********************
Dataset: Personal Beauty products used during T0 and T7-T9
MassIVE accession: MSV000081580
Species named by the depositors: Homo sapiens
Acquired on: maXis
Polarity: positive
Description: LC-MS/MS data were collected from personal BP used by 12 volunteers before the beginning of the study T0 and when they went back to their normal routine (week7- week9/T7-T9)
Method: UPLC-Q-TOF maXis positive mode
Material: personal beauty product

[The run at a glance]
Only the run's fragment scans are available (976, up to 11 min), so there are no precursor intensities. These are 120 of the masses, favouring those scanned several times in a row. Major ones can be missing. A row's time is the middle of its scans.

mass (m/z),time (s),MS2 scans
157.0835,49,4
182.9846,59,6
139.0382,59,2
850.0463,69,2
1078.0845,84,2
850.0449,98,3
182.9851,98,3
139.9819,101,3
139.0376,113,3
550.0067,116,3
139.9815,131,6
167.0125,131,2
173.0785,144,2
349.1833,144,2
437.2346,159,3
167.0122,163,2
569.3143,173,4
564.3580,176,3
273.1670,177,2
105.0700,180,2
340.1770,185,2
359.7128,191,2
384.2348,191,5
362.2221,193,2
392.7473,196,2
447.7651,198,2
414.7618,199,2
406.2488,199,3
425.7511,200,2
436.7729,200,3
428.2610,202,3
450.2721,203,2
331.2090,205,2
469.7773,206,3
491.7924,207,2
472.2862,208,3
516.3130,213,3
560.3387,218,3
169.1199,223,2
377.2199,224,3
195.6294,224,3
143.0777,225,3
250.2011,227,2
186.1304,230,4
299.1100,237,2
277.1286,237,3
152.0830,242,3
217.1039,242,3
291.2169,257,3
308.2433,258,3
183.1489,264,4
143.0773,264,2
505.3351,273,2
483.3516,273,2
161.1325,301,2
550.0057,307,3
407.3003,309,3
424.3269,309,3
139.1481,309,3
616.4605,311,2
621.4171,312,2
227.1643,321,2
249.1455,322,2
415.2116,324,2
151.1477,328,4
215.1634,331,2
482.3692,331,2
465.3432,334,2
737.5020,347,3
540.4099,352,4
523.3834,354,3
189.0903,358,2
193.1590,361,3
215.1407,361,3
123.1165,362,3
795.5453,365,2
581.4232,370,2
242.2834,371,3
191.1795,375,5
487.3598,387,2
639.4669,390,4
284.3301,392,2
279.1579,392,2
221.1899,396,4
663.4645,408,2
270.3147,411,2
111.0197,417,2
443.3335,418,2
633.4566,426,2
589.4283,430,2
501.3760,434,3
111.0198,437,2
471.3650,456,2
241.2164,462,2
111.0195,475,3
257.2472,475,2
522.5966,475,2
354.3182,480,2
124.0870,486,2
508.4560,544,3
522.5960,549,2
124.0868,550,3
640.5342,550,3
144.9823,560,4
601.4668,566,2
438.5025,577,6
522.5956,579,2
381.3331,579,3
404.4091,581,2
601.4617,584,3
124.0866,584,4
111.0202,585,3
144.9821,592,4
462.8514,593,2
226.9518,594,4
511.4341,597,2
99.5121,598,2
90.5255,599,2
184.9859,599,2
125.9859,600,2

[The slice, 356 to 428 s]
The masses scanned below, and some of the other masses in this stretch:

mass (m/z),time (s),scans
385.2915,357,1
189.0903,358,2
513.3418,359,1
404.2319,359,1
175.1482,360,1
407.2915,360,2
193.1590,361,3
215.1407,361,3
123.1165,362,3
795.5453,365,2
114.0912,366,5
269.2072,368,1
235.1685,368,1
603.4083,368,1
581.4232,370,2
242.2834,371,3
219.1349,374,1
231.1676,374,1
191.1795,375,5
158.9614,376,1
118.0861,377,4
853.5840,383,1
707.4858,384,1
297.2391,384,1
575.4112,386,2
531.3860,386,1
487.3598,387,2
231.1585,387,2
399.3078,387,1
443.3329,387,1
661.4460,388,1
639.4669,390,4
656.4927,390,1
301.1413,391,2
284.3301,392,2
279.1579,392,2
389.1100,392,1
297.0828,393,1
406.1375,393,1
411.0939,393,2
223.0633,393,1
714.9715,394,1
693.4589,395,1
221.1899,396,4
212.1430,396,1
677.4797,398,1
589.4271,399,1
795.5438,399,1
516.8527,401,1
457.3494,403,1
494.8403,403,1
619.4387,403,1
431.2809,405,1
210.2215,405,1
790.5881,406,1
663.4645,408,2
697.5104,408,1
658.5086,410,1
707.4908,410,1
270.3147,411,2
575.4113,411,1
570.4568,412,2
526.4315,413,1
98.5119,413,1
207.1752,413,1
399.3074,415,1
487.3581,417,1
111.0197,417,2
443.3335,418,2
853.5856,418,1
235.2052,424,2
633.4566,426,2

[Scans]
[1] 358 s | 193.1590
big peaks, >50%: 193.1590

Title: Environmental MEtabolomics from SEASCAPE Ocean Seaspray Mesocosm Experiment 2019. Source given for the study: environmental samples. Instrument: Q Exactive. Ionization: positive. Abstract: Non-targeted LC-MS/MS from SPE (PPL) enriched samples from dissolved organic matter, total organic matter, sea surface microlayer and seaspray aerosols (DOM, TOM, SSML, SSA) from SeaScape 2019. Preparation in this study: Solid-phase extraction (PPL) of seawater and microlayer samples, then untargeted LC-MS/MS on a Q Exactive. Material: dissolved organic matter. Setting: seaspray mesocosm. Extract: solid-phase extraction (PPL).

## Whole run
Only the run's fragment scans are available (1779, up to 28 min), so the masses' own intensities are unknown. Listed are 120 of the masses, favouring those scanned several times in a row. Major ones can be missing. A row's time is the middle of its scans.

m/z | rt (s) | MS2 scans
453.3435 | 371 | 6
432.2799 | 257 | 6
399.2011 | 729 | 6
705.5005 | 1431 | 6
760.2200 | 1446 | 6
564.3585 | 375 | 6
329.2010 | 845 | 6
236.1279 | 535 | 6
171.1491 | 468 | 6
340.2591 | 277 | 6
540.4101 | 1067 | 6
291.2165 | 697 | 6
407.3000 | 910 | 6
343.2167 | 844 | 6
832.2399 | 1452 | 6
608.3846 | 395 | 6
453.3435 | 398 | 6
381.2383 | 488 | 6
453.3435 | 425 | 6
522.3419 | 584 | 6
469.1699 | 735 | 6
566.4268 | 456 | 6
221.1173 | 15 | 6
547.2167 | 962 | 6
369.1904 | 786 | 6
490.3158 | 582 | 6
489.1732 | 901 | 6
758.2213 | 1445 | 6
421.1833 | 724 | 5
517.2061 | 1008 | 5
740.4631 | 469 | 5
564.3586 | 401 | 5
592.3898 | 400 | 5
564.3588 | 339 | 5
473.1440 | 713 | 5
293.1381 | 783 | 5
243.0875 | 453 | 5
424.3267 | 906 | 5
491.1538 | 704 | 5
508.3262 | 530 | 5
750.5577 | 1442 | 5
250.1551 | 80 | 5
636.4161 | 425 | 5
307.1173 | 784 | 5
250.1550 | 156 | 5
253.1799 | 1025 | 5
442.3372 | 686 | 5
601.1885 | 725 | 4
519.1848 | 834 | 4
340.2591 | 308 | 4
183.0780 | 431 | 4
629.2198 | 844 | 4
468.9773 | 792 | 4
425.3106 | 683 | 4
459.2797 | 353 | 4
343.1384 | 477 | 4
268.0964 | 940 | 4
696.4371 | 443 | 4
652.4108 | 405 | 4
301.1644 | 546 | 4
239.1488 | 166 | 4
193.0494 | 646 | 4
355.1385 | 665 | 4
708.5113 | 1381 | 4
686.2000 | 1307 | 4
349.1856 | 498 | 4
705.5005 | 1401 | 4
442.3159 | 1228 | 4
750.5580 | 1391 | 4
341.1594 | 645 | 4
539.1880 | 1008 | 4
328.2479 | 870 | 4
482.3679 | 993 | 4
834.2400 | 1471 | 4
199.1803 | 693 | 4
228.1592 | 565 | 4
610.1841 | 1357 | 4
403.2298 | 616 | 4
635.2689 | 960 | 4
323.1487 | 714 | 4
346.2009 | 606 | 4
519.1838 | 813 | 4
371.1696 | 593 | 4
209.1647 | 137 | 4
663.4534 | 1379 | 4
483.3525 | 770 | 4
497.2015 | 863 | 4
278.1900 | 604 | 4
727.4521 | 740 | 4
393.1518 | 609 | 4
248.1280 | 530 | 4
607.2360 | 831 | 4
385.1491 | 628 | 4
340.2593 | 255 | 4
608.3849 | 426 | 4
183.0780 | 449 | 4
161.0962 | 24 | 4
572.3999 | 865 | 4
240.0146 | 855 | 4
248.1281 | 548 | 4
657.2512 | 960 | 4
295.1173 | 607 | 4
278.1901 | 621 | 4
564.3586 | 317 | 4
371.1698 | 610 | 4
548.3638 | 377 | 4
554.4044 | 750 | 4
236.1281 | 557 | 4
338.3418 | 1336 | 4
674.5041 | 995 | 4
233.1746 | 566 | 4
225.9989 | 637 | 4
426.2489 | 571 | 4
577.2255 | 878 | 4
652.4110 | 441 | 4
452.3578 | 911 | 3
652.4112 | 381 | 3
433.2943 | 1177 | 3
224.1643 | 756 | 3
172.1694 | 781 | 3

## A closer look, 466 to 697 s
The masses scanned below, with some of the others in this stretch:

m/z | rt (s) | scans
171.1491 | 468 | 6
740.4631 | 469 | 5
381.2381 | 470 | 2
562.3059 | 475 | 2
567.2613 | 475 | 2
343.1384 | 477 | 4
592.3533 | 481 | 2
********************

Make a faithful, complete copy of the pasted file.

Dataset: Personal Beauty products used during T0 and T7-T9
MassIVE accession: MSV000081580
Species named by the depositors: Homo sapiens
Acquired on: maXis
Polarity: positive
Description: LC-MS/MS data were collected from personal BP used by 12 volunteers before the beginning of the study T0 and when they went back to their normal routine (week7- week9/T7-T9)
Method: UPLC-Q-TOF maXis positive mode
Material: personal beauty product

[The run at a glance]
Only the run's fragment scans are available (976, up to 11 min), so there are no precursor intensities. These are 120 of the masses, favouring those scanned several times in a row. Major ones can be missing. A row's time is the middle of its scans.

mass (m/z),time (s),MS2 scans
157.0835,49,4
182.9846,59,6
139.0382,59,2
850.0463,69,2
1078.0845,84,2
850.0449,98,3
182.9851,98,3
139.9819,101,3
139.0376,113,3
550.0067,116,3
139.9815,131,6
167.0125,131,2
173.0785,144,2
349.1833,144,2
437.2346,159,3
167.0122,163,2
569.3143,173,4
564.3580,176,3
273.1670,177,2
105.0700,180,2
340.1770,185,2
359.7128,191,2
384.2348,191,5
362.2221,193,2
392.7473,196,2
447.7651,198,2
414.7618,199,2
406.2488,199,3
425.7511,200,2
436.7729,200,3
428.2610,202,3
450.2721,203,2
331.2090,205,2
469.7773,206,3
491.7924,207,2
472.2862,208,3
516.3130,213,3
560.3387,218,3
169.1199,223,2
377.2199,224,3
195.6294,224,3
143.0777,225,3
250.2011,227,2
186.1304,230,4
299.1100,237,2
277.1286,237,3
152.0830,242,3
217.1039,242,3
291.2169,257,3
308.2433,258,3
183.1489,264,4
143.0773,264,2
505.3351,273,2
483.3516,273,2
161.1325,301,2
550.0057,307,3
407.3003,309,3
424.3269,309,3
139.1481,309,3
616.4605,311,2
621.4171,312,2
227.1643,321,2
249.1455,322,2
415.2116,324,2
151.1477,328,4
215.1634,331,2
482.3692,331,2
465.3432,334,2
737.5020,347,3
540.4099,352,4
523.3834,354,3
189.0903,358,2
193.1590,361,3
215.1407,361,3
123.1165,362,3
795.5453,365,2
581.4232,370,2
242.2834,371,3
191.1795,375,5
487.3598,387,2
639.4669,390,4
284.3301,392,2
279.1579,392,2
221.1899,396,4
663.4645,408,2
270.3147,411,2
111.0197,417,2
443.3335,418,2
633.4566,426,2
589.4283,430,2
501.3760,434,3
111.0198,437,2
471.3650,456,2
241.2164,462,2
111.0195,475,3
257.2472,475,2
522.5966,475,2
354.3182,480,2
124.0870,486,2
508.4560,544,3
522.5960,549,2
124.0868,550,3
640.5342,550,3
144.9823,560,4
601.4668,566,2
438.5025,577,6
522.5956,579,2
381.3331,579,3
404.4091,581,2
601.4617,584,3
124.0866,584,4
111.0202,585,3
144.9821,592,4
462.8514,593,2
226.9518,594,4
511.4341,597,2
99.5121,598,2
90.5255,599,2
184.9859,599,2
125.9859,600,2

[The slice, 356 to 428 s]
The masses scanned below, and some of the other masses in this stretch:

mass (m/z),time (s),scans
385.2915,357,1
189.0903,358,2
513.3418,359,1
404.2319,359,1
175.1482,360,1
407.2915,360,2
193.1590,361,3
215.1407,361,3
123.1165,362,3
795.5453,365,2
114.0912,366,5
269.2072,368,1
235.1685,368,1
603.4083,368,1
581.4232,370,2
242.2834,371,3
219.1349,374,1
231.1676,374,1
191.1795,375,5
158.9614,376,1
118.0861,377,4
853.5840,383,1
707.4858,384,1
297.2391,384,1
575.4112,386,2
531.3860,386,1
487.3598,387,2
231.1585,387,2
399.3078,387,1
443.3329,387,1
661.4460,388,1
639.4669,390,4
656.4927,390,1
301.1413,391,2
284.3301,392,2
279.1579,392,2
389.1100,392,1
297.0828,393,1
406.1375,393,1
411.0939,393,2
223.0633,393,1
714.9715,394,1
693.4589,395,1
221.1899,396,4
212.1430,396,1
677.4797,398,1
589.4271,399,1
795.5438,399,1
516.8527,401,1
457.3494,403,1
494.8403,403,1
619.4387,403,1
431.2809,405,1
210.2215,405,1
790.5881,406,1
663.4645,408,2
697.5104,408,1
658.5086,410,1
707.4908,410,1
270.3147,411,2
575.4113,411,1
570.4568,412,2
526.4315,413,1
98.5119,413,1
207.1752,413,1
399.3074,415,1
487.3581,417,1
111.0197,417,2
443.3335,418,2
853.5856,418,1
235.2052,424,2
633.4566,426,2

[Scans]
[1] 358 s | 193.1590
big peaks, >50%: 193.1590

Title: Environmental MEtabolomics from SEASCAPE Ocean Seaspray Mesocosm Experiment 2019. Source given for the study: environmental samples. Instrument: Q Exactive. Ionization: positive. Abstract: Non-targeted LC-MS/MS from SPE (PPL) enriched samples from dissolved organic matter, total organic matter, sea surface microlayer and seaspray aerosols (DOM, TOM, SSML, SSA) from SeaScape 2019. Preparation in this study: Solid-phase extraction (PPL) of seawater and microlayer samples, then untargeted LC-MS/MS on a Q Exactive. Material: dissolved organic matter. Setting: seaspray mesocosm. Extract: solid-phase extraction (PPL).

## Whole run
Only the run's fragment scans are available (1779, up to 28 min), so the masses' own intensities are unknown. Listed are 120 of the masses, favouring those scanned several times in a row. Major ones can be missing. A row's time is the middle of its scans.

m/z | rt (s) | MS2 scans
453.3435 | 371 | 6
432.2799 | 257 | 6
399.2011 | 729 | 6
705.5005 | 1431 | 6
760.2200 | 1446 | 6
564.3585 | 375 | 6
329.2010 | 845 | 6
236.1279 | 535 | 6
171.1491 | 468 | 6
340.2591 | 277 | 6
540.4101 | 1067 | 6
291.2165 | 697 | 6
407.3000 | 910 | 6
343.2167 | 844 | 6
832.2399 | 1452 | 6
608.3846 | 395 | 6
453.3435 | 398 | 6
381.2383 | 488 | 6
453.3435 | 425 | 6
522.3419 | 584 | 6
469.1699 | 735 | 6
566.4268 | 456 | 6
221.1173 | 15 | 6
547.2167 | 962 | 6
369.1904 | 786 | 6
490.3158 | 582 | 6
489.1732 | 901 | 6
758.2213 | 1445 | 6
421.1833 | 724 | 5
517.2061 | 1008 | 5
740.4631 | 469 | 5
564.3586 | 401 | 5
592.3898 | 400 | 5
564.3588 | 339 | 5
473.1440 | 713 | 5
293.1381 | 783 | 5
243.0875 | 453 | 5
424.3267 | 906 | 5
491.1538 | 704 | 5
508.3262 | 530 | 5
750.5577 | 1442 | 5
250.1551 | 80 | 5
636.4161 | 425 | 5
307.1173 | 784 | 5
250.1550 | 156 | 5
253.1799 | 1025 | 5
442.3372 | 686 | 5
601.1885 | 725 | 4
519.1848 | 834 | 4
340.2591 | 308 | 4
183.0780 | 431 | 4
629.2198 | 844 | 4
468.9773 | 792 | 4
425.3106 | 683 | 4
459.2797 | 353 | 4
343.1384 | 477 | 4
268.0964 | 940 | 4
696.4371 | 443 | 4
652.4108 | 405 | 4
301.1644 | 546 | 4
239.1488 | 166 | 4
193.0494 | 646 | 4
355.1385 | 665 | 4
708.5113 | 1381 | 4
686.2000 | 1307 | 4
349.1856 | 498 | 4
705.5005 | 1401 | 4
442.3159 | 1228 | 4
750.5580 | 1391 | 4
341.1594 | 645 | 4
539.1880 | 1008 | 4
328.2479 | 870 | 4
482.3679 | 993 | 4
834.2400 | 1471 | 4
199.1803 | 693 | 4
228.1592 | 565 | 4
610.1841 | 1357 | 4
403.2298 | 616 | 4
635.2689 | 960 | 4
323.1487 | 714 | 4
346.2009 | 606 | 4
519.1838 | 813 | 4
371.1696 | 593 | 4
209.1647 | 137 | 4
663.4534 | 1379 | 4
483.3525 | 770 | 4
497.2015 | 863 | 4
278.1900 | 604 | 4
727.4521 | 740 | 4
393.1518 | 609 | 4
248.1280 | 530 | 4
607.2360 | 831 | 4
385.1491 | 628 | 4
340.2593 | 255 | 4
608.3849 | 426 | 4
183.0780 | 449 | 4
161.0962 | 24 | 4
572.3999 | 865 | 4
240.0146 | 855 | 4
248.1281 | 548 | 4
657.2512 | 960 | 4
295.1173 | 607 | 4
278.1901 | 621 | 4
564.3586 | 317 | 4
371.1698 | 610 | 4
548.3638 | 377 | 4
554.4044 | 750 | 4
236.1281 | 557 | 4
338.3418 | 1336 | 4
674.5041 | 995 | 4
233.1746 | 566 | 4
225.9989 | 637 | 4
426.2489 | 571 | 4
577.2255 | 878 | 4
652.4110 | 441 | 4
452.3578 | 911 | 3
652.4112 | 381 | 3
433.2943 | 1177 | 3
224.1643 | 756 | 3
172.1694 | 781 | 3

## A closer look, 466 to 697 s
The masses scanned below, with some of the others in this stretch:

m/z | rt (s) | scans
171.1491 | 468 | 6
740.4631 | 469 | 5
381.2381 | 470 | 2
562.3059 | 475 | 2
567.2613 | 475 | 2
343.1384 | 477 | 4
592.3533 | 481 | 2